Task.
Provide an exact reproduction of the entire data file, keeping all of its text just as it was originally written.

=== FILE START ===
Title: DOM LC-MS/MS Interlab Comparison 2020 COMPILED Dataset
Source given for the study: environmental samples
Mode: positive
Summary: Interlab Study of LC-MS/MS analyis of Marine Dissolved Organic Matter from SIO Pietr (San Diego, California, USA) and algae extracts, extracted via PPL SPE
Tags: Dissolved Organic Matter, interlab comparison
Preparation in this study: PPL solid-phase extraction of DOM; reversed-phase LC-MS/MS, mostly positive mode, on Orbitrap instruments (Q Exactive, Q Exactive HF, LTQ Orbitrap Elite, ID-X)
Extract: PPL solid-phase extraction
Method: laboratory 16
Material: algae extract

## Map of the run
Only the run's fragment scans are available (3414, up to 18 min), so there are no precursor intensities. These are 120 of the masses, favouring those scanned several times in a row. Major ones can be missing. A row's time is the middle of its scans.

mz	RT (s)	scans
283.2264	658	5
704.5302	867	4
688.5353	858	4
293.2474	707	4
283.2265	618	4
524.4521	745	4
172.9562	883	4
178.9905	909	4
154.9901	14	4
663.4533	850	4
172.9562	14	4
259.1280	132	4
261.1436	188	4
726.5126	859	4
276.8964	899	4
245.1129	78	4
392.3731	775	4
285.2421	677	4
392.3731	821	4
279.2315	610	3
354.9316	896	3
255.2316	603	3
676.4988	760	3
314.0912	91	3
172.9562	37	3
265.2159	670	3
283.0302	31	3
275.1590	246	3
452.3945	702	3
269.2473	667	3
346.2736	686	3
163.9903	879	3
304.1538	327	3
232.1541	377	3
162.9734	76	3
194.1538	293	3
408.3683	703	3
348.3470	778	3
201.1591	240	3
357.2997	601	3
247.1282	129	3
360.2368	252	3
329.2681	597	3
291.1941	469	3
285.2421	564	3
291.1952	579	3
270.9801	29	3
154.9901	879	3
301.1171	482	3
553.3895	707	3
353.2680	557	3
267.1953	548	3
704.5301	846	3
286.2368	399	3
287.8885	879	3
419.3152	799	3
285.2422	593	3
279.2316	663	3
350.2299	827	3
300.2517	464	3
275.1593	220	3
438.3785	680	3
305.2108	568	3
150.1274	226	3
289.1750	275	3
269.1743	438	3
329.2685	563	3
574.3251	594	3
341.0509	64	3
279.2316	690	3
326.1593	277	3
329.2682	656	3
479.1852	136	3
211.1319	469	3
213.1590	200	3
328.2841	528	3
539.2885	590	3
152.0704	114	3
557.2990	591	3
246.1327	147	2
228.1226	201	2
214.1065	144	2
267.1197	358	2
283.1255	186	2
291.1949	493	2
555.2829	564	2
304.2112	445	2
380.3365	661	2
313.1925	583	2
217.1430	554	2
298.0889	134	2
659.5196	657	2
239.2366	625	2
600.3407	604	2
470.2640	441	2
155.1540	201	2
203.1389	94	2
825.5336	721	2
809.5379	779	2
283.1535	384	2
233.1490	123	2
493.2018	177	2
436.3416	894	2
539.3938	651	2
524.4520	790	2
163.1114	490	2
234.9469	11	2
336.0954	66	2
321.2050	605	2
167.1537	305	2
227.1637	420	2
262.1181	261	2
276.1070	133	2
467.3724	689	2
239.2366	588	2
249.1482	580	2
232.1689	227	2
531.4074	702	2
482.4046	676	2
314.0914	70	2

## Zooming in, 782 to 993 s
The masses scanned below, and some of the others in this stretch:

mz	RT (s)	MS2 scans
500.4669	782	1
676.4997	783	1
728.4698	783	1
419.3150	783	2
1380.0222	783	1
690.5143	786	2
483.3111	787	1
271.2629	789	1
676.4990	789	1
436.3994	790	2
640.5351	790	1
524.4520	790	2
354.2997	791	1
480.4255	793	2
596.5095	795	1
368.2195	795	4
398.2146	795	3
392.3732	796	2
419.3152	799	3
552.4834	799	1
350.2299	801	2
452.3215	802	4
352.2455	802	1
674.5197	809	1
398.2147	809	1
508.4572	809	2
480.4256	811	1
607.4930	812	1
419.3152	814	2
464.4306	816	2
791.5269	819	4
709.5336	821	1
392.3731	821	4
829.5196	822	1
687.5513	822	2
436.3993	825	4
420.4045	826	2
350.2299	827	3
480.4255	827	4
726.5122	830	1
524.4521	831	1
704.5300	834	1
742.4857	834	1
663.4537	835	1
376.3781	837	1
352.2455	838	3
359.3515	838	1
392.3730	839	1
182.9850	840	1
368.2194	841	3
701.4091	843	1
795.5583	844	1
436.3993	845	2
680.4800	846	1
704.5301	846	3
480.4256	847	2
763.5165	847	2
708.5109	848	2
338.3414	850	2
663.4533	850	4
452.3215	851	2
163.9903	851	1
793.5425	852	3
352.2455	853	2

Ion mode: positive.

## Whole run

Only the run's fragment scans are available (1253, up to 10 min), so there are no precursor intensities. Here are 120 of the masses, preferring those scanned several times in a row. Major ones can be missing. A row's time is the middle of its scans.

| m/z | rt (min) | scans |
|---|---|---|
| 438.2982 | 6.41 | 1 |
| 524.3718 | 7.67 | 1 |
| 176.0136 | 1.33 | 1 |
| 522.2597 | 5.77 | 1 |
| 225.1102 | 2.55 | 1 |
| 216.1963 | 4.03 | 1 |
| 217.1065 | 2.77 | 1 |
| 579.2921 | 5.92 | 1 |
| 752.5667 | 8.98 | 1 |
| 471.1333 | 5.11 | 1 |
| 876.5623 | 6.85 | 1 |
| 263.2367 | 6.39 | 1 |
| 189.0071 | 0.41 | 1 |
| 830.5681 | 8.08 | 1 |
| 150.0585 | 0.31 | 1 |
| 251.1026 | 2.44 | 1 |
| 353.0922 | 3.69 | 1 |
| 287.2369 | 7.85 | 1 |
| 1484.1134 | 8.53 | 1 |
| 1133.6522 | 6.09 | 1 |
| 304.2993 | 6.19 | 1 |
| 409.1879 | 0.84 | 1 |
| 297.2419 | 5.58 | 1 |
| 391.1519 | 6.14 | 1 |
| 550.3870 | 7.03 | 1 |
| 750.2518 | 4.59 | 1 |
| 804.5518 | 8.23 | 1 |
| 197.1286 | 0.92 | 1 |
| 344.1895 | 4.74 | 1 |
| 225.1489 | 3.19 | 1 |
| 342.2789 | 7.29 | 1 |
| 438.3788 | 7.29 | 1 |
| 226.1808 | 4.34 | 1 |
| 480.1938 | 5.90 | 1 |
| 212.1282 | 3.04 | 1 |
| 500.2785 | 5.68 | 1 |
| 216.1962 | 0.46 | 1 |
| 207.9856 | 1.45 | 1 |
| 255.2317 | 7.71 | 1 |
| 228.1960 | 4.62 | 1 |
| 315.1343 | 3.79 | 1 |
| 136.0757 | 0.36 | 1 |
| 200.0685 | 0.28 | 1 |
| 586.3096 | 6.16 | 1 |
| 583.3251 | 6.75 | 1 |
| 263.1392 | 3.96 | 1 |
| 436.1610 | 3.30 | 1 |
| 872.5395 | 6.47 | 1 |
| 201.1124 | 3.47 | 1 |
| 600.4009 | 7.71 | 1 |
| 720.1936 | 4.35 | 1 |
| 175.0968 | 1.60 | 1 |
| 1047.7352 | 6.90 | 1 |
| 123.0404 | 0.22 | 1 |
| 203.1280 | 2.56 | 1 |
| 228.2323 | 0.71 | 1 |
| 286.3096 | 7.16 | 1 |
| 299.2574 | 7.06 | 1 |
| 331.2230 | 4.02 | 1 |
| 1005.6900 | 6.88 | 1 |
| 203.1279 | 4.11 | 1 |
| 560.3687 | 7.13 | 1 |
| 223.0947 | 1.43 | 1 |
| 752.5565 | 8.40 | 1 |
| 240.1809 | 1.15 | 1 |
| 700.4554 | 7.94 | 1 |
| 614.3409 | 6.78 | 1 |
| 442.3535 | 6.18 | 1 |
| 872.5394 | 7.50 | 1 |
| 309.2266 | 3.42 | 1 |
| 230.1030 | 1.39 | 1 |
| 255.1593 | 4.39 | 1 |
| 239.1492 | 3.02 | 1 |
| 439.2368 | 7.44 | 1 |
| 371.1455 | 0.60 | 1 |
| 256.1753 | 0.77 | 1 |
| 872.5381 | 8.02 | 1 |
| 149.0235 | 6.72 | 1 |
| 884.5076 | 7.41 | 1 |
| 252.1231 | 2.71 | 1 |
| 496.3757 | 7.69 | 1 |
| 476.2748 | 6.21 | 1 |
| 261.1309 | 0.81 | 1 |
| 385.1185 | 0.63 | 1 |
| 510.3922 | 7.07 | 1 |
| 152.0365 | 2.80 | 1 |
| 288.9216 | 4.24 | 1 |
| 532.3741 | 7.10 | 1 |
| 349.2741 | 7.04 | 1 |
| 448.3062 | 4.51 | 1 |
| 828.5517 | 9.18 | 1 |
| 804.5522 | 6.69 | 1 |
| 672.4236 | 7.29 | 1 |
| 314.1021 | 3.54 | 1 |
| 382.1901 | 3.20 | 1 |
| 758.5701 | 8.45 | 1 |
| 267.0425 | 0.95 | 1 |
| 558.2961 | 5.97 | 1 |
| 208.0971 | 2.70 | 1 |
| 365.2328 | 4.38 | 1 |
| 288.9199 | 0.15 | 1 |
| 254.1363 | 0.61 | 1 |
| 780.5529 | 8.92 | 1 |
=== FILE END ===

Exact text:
Title: DOM LC-MS/MS Interlab Comparison 2020 COMPILED Dataset
Source given for the study: environmental samples
Mode: positive
Summary: Interlab Study of LC-MS/MS analyis of Marine Dissolved Organic Matter from SIO Pietr (San Diego, California, USA) and algae extracts, extracted via PPL SPE
Tags: Dissolved Organic Matter, interlab comparison
Preparation in this study: PPL solid-phase extraction of DOM; reversed-phase LC-MS/MS, mostly positive mode, on Orbitrap instruments (Q Exactive, Q Exactive HF, LTQ Orbitrap Elite, ID-X)
Extract: PPL solid-phase extraction
Method: laboratory 16
Material: algae extract

## Map of the run
Only the run's fragment scans are available (3414, up to 18 min), so there are no precursor intensities. These are 120 of the masses, favouring those scanned several times in a row. Major ones can be missing. A row's time is the middle of its scans.

mz	RT (s)	scans
283.2264	658	5
704.5302	867	4
688.5353	858	4
293.2474	707	4
283.2265	618	4
524.4521	745	4
172.9562	883	4
178.9905	909	4
154.9901	14	4
663.4533	850	4
172.9562	14	4
259.1280	132	4
261.1436	188	4
726.5126	859	4
276.8964	899	4
245.1129	78	4
392.3731	775	4
285.2421	677	4
392.3731	821	4
279.2315	610	3
354.9316	896	3
255.2316	603	3
676.4988	760	3
314.0912	91	3
172.9562	37	3
265.2159	670	3
283.0302	31	3
275.1590	246	3
452.3945	702	3
269.2473	667	3
346.2736	686	3
163.9903	879	3
304.1538	327	3
232.1541	377	3
162.9734	76	3
194.1538	293	3
408.3683	703	3
348.3470	778	3
201.1591	240	3
357.2997	601	3
247.1282	129	3
360.2368	252	3
329.2681	597	3
291.1941	469	3
285.2421	564	3
291.1952	579	3
270.9801	29	3
154.9901	879	3
301.1171	482	3
553.3895	707	3
353.2680	557	3
267.1953	548	3
704.5301	846	3
286.2368	399	3
287.8885	879	3
419.3152	799	3
285.2422	593	3
279.2316	663	3
350.2299	827	3
300.2517	464	3
275.1593	220	3
438.3785	680	3
305.2108	568	3
150.1274	226	3
289.1750	275	3
269.1743	438	3
329.2685	563	3
574.3251	594	3
341.0509	64	3
279.2316	690	3
326.1593	277	3
329.2682	656	3
479.1852	136	3
211.1319	469	3
213.1590	200	3
328.2841	528	3
539.2885	590	3
152.0704	114	3
557.2990	591	3
246.1327	147	2
228.1226	201	2
214.1065	144	2
267.1197	358	2
283.1255	186	2
291.1949	493	2
555.2829	564	2
304.2112	445	2
380.3365	661	2
313.1925	583	2
217.1430	554	2
298.0889	134	2
659.5196	657	2
239.2366	625	2
600.3407	604	2
470.2640	441	2
155.1540	201	2
203.1389	94	2
825.5336	721	2
809.5379	779	2
283.1535	384	2
233.1490	123	2
493.2018	177	2
436.3416	894	2
539.3938	651	2
524.4520	790	2
163.1114	490	2
234.9469	11	2
336.0954	66	2
321.2050	605	2
167.1537	305	2
227.1637	420	2
262.1181	261	2
276.1070	133	2
467.3724	689	2
239.2366	588	2
249.1482	580	2
232.1689	227	2
531.4074	702	2
482.4046	676	2
314.0914	70	2

## Zooming in, 782 to 993 s
The masses scanned below, and some of the others in this stretch:

mz	RT (s)	MS2 scans
500.4669	782	1
676.4997	783	1
728.4698	783	1
419.3150	783	2
1380.0222	783	1
690.5143	786	2
483.3111	787	1
271.2629	789	1
676.4990	789	1
436.3994	790	2
640.5351	790	1
524.4520	790	2
354.2997	791	1
480.4255	793	2
596.5095	795	1
368.2195	795	4
398.2146	795	3
392.3732	796	2
419.3152	799	3
552.4834	799	1
350.2299	801	2
452.3215	802	4
352.2455	802	1
674.5197	809	1
398.2147	809	1
508.4572	809	2
480.4256	811	1
607.4930	812	1
419.3152	814	2
464.4306	816	2
791.5269	819	4
709.5336	821	1
392.3731	821	4
829.5196	822	1
687.5513	822	2
436.3993	825	4
420.4045	826	2
350.2299	827	3
480.4255	827	4
726.5122	830	1
524.4521	831	1
704.5300	834	1
742.4857	834	1
663.4537	835	1
376.3781	837	1
352.2455	838	3
359.3515	838	1
392.3730	839	1
182.9850	840	1
368.2194	841	3
701.4091	843	1
795.5583	844	1
436.3993	845	2
680.4800	846	1
704.5301	846	3
480.4256	847	2
763.5165	847	2
708.5109	848	2
338.3414	850	2
663.4533	850	4
452.3215	851	2
163.9903	851	1
793.5425	852	3
352.2455	853	2

Ion mode: positive.

## Whole run

Only the run's fragment scans are available (1253, up to 10 min), so there are no precursor intensities. Here are 120 of the masses, preferring those scanned several times in a row. Major ones can be missing. A row's time is the middle of its scans.

| m/z | rt (min) | scans |
|---|---|---|
| 438.2982 | 6.41 | 1 |
| 524.3718 | 7.67 | 1 |
| 176.0136 | 1.33 | 1 |
| 522.2597 | 5.77 | 1 |
| 225.1102 | 2.55 | 1 |
| 216.1963 | 4.03 | 1 |
| 217.1065 | 2.77 | 1 |
| 579.2921 | 5.92 | 1 |
| 752.5667 | 8.98 | 1 |
| 471.1333 | 5.11 | 1 |
| 876.5623 | 6.85 | 1 |
| 263.2367 | 6.39 | 1 |
| 189.0071 | 0.41 | 1 |
| 830.5681 | 8.08 | 1 |
| 150.0585 | 0.31 | 1 |
| 251.1026 | 2.44 | 1 |
| 353.0922 | 3.69 | 1 |
| 287.2369 | 7.85 | 1 |
| 1484.1134 | 8.53 | 1 |
| 1133.6522 | 6.09 | 1 |
| 304.2993 | 6.19 | 1 |
| 409.1879 | 0.84 | 1 |
| 297.2419 | 5.58 | 1 |
| 391.1519 | 6.14 | 1 |
| 550.3870 | 7.03 | 1 |
| 750.2518 | 4.59 | 1 |
| 804.5518 | 8.23 | 1 |
| 197.1286 | 0.92 | 1 |
| 344.1895 | 4.74 | 1 |
| 225.1489 | 3.19 | 1 |
| 342.2789 | 7.29 | 1 |
| 438.3788 | 7.29 | 1 |
| 226.1808 | 4.34 | 1 |
| 480.1938 | 5.90 | 1 |
| 212.1282 | 3.04 | 1 |
| 500.2785 | 5.68 | 1 |
| 216.1962 | 0.46 | 1 |
| 207.9856 | 1.45 | 1 |
| 255.2317 | 7.71 | 1 |
| 228.1960 | 4.62 | 1 |
| 315.1343 | 3.79 | 1 |
| 136.0757 | 0.36 | 1 |
| 200.0685 | 0.28 | 1 |
| 586.3096 | 6.16 | 1 |
| 583.3251 | 6.75 | 1 |
| 263.1392 | 3.96 | 1 |
| 436.1610 | 3.30 | 1 |
| 872.5395 | 6.47 | 1 |
| 201.1124 | 3.47 | 1 |
| 600.4009 | 7.71 | 1 |
| 720.1936 | 4.35 | 1 |
| 175.0968 | 1.60 | 1 |
| 1047.7352 | 6.90 | 1 |
| 123.0404 | 0.22 | 1 |
| 203.1280 | 2.56 | 1 |
| 228.2323 | 0.71 | 1 |
| 286.3096 | 7.16 | 1 |
| 299.2574 | 7.06 | 1 |
| 331.2230 | 4.02 | 1 |
| 1005.6900 | 6.88 | 1 |
| 203.1279 | 4.11 | 1 |
| 560.3687 | 7.13 | 1 |
| 223.0947 | 1.43 | 1 |
| 752.5565 | 8.40 | 1 |
| 240.1809 | 1.15 | 1 |
| 700.4554 | 7.94 | 1 |
| 614.3409 | 6.78 | 1 |
| 442.3535 | 6.18 | 1 |
| 872.5394 | 7.50 | 1 |
| 309.2266 | 3.42 | 1 |
| 230.1030 | 1.39 | 1 |
| 255.1593 | 4.39 | 1 |
| 239.1492 | 3.02 | 1 |
| 439.2368 | 7.44 | 1 |
| 371.1455 | 0.60 | 1 |
| 256.1753 | 0.77 | 1 |
| 872.5381 | 8.02 | 1 |
| 149.0235 | 6.72 | 1 |
| 884.5076 | 7.41 | 1 |
| 252.1231 | 2.71 | 1 |
| 496.3757 | 7.69 | 1 |
| 476.2748 | 6.21 | 1 |
| 261.1309 | 0.81 | 1 |
| 385.1185 | 0.63 | 1 |
| 510.3922 | 7.07 | 1 |
| 152.0365 | 2.80 | 1 |
| 288.9216 | 4.24 | 1 |
| 532.3741 | 7.10 | 1 |
| 349.2741 | 7.04 | 1 |
| 448.3062 | 4.51 | 1 |
| 828.5517 | 9.18 | 1 |
| 804.5522 | 6.69 | 1 |
| 672.4236 | 7.29 | 1 |
| 314.1021 | 3.54 | 1 |
| 382.1901 | 3.20 | 1 |
| 758.5701 | 8.45 | 1 |
| 267.0425 | 0.95 | 1 |
| 558.2961 | 5.97 | 1 |
| 208.0971 | 2.70 | 1 |
| 365.2328 | 4.38 | 1 |
| 288.9199 | 0.15 | 1 |
| 254.1363 | 0.61 | 1 |
| 780.5529 | 8.92 | 1 |